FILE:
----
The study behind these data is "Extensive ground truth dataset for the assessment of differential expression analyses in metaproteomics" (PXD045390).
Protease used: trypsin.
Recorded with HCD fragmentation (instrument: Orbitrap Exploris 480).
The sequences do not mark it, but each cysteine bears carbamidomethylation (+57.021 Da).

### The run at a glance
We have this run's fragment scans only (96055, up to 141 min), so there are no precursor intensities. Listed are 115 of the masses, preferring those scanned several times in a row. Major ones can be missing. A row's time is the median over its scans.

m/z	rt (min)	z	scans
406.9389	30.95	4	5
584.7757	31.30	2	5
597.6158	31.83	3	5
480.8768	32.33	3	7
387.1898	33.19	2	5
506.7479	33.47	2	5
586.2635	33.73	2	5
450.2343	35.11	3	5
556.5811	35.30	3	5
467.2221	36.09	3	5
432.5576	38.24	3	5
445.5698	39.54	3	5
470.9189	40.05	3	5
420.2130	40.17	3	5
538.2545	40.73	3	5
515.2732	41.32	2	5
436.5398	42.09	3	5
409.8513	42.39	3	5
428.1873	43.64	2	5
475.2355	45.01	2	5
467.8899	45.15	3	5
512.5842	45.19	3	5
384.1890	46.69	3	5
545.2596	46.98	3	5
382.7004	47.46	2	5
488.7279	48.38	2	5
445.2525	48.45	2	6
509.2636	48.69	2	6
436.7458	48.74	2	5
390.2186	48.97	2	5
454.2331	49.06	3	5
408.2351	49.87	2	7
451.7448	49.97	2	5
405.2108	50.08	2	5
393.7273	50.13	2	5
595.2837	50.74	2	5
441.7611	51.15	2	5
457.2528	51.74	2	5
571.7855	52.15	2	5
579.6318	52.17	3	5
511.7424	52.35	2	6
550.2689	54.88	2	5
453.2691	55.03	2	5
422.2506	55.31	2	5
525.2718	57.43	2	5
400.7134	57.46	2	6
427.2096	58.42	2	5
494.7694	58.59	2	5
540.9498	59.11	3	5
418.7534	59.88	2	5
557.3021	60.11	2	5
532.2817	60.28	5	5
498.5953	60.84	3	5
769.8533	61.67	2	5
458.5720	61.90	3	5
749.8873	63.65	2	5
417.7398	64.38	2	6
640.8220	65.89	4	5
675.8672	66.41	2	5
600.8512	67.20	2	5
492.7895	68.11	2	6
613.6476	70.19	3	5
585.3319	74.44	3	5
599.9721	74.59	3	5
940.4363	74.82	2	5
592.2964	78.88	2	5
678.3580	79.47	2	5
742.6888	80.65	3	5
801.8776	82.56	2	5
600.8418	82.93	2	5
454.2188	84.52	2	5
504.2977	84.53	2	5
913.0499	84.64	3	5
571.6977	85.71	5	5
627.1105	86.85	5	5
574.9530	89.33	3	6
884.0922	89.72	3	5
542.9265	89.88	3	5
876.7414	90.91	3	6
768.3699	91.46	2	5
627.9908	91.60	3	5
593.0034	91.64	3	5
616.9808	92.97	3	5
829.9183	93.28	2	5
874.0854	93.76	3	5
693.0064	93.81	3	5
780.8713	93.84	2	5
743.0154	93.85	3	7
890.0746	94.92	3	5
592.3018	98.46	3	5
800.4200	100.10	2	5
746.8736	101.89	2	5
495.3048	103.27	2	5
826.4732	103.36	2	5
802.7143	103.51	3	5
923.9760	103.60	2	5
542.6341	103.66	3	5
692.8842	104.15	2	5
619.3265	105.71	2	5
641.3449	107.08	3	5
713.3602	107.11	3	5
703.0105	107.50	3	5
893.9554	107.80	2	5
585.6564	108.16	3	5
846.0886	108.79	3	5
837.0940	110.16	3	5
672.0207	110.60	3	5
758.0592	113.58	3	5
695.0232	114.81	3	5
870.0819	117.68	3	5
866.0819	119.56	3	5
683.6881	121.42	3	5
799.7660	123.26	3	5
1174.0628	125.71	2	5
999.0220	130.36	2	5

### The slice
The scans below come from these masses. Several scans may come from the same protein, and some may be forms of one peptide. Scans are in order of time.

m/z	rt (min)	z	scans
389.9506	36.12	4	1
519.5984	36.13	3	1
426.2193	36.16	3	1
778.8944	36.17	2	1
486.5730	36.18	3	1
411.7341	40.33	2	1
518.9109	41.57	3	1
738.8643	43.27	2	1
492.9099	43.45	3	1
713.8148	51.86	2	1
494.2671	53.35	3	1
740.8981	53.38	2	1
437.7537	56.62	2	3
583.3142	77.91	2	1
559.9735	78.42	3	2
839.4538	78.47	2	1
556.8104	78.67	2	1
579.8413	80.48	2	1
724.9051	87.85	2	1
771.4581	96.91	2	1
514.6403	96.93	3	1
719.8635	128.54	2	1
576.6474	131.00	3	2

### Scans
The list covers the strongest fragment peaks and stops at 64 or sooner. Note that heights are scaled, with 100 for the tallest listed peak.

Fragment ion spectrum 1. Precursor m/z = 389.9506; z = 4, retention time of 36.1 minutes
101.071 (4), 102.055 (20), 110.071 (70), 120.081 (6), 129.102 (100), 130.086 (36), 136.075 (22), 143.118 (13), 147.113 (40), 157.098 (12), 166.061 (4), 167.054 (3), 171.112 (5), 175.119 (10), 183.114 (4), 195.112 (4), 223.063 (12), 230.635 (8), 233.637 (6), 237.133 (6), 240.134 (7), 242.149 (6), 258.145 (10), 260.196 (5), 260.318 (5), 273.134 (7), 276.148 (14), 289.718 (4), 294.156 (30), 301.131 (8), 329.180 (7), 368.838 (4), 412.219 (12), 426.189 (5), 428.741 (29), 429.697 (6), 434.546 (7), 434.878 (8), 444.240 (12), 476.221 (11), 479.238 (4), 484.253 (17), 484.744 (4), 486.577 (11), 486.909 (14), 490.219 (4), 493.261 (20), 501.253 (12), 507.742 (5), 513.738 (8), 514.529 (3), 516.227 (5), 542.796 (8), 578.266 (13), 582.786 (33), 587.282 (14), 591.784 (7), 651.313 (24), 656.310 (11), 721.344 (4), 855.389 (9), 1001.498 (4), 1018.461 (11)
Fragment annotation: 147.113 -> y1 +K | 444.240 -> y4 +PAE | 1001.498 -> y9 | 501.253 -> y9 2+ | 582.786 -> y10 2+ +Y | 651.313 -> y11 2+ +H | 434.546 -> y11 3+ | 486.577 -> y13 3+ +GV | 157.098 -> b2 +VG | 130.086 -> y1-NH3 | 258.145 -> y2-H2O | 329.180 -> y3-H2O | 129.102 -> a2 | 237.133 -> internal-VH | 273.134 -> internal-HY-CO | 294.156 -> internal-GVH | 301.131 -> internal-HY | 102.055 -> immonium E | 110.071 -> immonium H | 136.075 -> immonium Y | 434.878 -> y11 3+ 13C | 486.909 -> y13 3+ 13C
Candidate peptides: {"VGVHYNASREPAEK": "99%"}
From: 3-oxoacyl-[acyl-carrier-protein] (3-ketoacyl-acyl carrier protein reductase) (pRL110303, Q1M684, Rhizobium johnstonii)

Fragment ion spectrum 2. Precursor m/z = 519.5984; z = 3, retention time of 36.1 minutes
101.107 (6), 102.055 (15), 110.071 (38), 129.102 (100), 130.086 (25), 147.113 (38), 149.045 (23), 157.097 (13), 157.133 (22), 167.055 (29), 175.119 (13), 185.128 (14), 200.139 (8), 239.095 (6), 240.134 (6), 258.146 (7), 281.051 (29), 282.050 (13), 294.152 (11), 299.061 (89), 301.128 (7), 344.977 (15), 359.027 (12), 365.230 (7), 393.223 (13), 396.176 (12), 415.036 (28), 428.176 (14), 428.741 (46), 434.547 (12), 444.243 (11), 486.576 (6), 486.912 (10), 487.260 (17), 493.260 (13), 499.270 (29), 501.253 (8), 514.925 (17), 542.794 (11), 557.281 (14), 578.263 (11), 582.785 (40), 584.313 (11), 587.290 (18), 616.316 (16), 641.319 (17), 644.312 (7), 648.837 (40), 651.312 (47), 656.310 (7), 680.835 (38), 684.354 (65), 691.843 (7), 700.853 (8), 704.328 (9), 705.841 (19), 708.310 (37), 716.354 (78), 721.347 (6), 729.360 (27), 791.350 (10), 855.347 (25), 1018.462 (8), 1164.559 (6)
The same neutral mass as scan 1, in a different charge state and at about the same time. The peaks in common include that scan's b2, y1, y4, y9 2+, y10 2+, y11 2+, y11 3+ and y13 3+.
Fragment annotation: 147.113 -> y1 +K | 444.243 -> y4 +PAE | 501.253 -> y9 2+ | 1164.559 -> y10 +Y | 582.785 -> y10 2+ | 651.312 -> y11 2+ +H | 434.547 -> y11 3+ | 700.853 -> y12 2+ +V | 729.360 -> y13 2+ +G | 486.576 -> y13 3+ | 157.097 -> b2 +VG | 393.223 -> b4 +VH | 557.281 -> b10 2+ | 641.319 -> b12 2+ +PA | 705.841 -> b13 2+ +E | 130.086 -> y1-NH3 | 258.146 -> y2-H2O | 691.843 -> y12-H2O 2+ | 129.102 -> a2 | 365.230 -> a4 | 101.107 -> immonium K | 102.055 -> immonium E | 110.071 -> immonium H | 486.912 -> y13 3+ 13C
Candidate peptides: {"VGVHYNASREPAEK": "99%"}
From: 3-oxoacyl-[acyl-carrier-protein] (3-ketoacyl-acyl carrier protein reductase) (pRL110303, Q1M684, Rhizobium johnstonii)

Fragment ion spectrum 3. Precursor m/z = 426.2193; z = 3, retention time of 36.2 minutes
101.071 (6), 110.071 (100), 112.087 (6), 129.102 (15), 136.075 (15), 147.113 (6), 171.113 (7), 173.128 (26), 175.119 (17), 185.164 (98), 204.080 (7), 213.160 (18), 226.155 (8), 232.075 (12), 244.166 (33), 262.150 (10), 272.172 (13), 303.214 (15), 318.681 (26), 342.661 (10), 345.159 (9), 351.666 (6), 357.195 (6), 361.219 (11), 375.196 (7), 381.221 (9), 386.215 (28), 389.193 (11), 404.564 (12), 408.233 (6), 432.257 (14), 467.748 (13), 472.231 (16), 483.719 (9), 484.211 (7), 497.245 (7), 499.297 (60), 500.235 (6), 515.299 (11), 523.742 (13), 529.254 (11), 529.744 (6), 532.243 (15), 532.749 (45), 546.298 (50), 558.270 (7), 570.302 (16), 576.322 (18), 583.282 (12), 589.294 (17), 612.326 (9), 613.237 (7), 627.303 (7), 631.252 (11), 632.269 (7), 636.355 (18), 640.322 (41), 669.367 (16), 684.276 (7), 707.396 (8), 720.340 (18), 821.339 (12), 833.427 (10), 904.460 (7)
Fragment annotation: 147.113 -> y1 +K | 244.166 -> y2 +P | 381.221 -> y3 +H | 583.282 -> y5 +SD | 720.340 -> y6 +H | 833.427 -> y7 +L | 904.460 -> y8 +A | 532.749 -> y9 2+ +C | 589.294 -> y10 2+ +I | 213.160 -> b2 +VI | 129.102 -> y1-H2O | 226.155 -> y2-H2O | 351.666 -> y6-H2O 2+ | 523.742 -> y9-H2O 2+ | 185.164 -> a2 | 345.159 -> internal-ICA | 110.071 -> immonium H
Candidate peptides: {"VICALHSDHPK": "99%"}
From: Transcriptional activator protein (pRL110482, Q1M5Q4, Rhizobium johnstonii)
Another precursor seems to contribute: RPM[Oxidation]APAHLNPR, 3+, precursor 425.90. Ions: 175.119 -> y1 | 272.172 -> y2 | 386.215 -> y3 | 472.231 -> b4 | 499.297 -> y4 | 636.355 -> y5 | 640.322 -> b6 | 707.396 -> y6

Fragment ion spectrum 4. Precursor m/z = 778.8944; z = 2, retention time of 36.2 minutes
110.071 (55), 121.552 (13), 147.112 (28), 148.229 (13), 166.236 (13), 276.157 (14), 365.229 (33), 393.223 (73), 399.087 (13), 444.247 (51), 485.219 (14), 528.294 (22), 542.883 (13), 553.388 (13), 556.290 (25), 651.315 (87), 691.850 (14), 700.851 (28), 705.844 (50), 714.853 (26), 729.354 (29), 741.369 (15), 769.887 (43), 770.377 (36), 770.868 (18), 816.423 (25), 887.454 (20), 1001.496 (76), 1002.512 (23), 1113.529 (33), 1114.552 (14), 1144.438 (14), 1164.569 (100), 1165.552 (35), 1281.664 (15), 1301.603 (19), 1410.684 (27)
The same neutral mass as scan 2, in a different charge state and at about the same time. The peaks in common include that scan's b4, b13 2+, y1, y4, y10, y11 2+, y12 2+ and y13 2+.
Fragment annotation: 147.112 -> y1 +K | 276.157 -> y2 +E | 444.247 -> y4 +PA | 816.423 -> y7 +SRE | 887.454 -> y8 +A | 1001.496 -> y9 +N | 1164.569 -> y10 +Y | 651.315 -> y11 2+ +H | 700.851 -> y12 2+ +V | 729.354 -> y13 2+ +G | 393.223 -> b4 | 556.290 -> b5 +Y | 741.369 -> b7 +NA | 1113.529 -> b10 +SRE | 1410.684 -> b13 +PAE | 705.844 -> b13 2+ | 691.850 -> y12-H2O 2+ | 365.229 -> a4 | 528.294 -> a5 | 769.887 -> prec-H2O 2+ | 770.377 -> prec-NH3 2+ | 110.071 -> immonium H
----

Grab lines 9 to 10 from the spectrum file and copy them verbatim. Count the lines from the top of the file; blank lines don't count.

584.7757	31.30	2	5
597.6158	31.83	3	5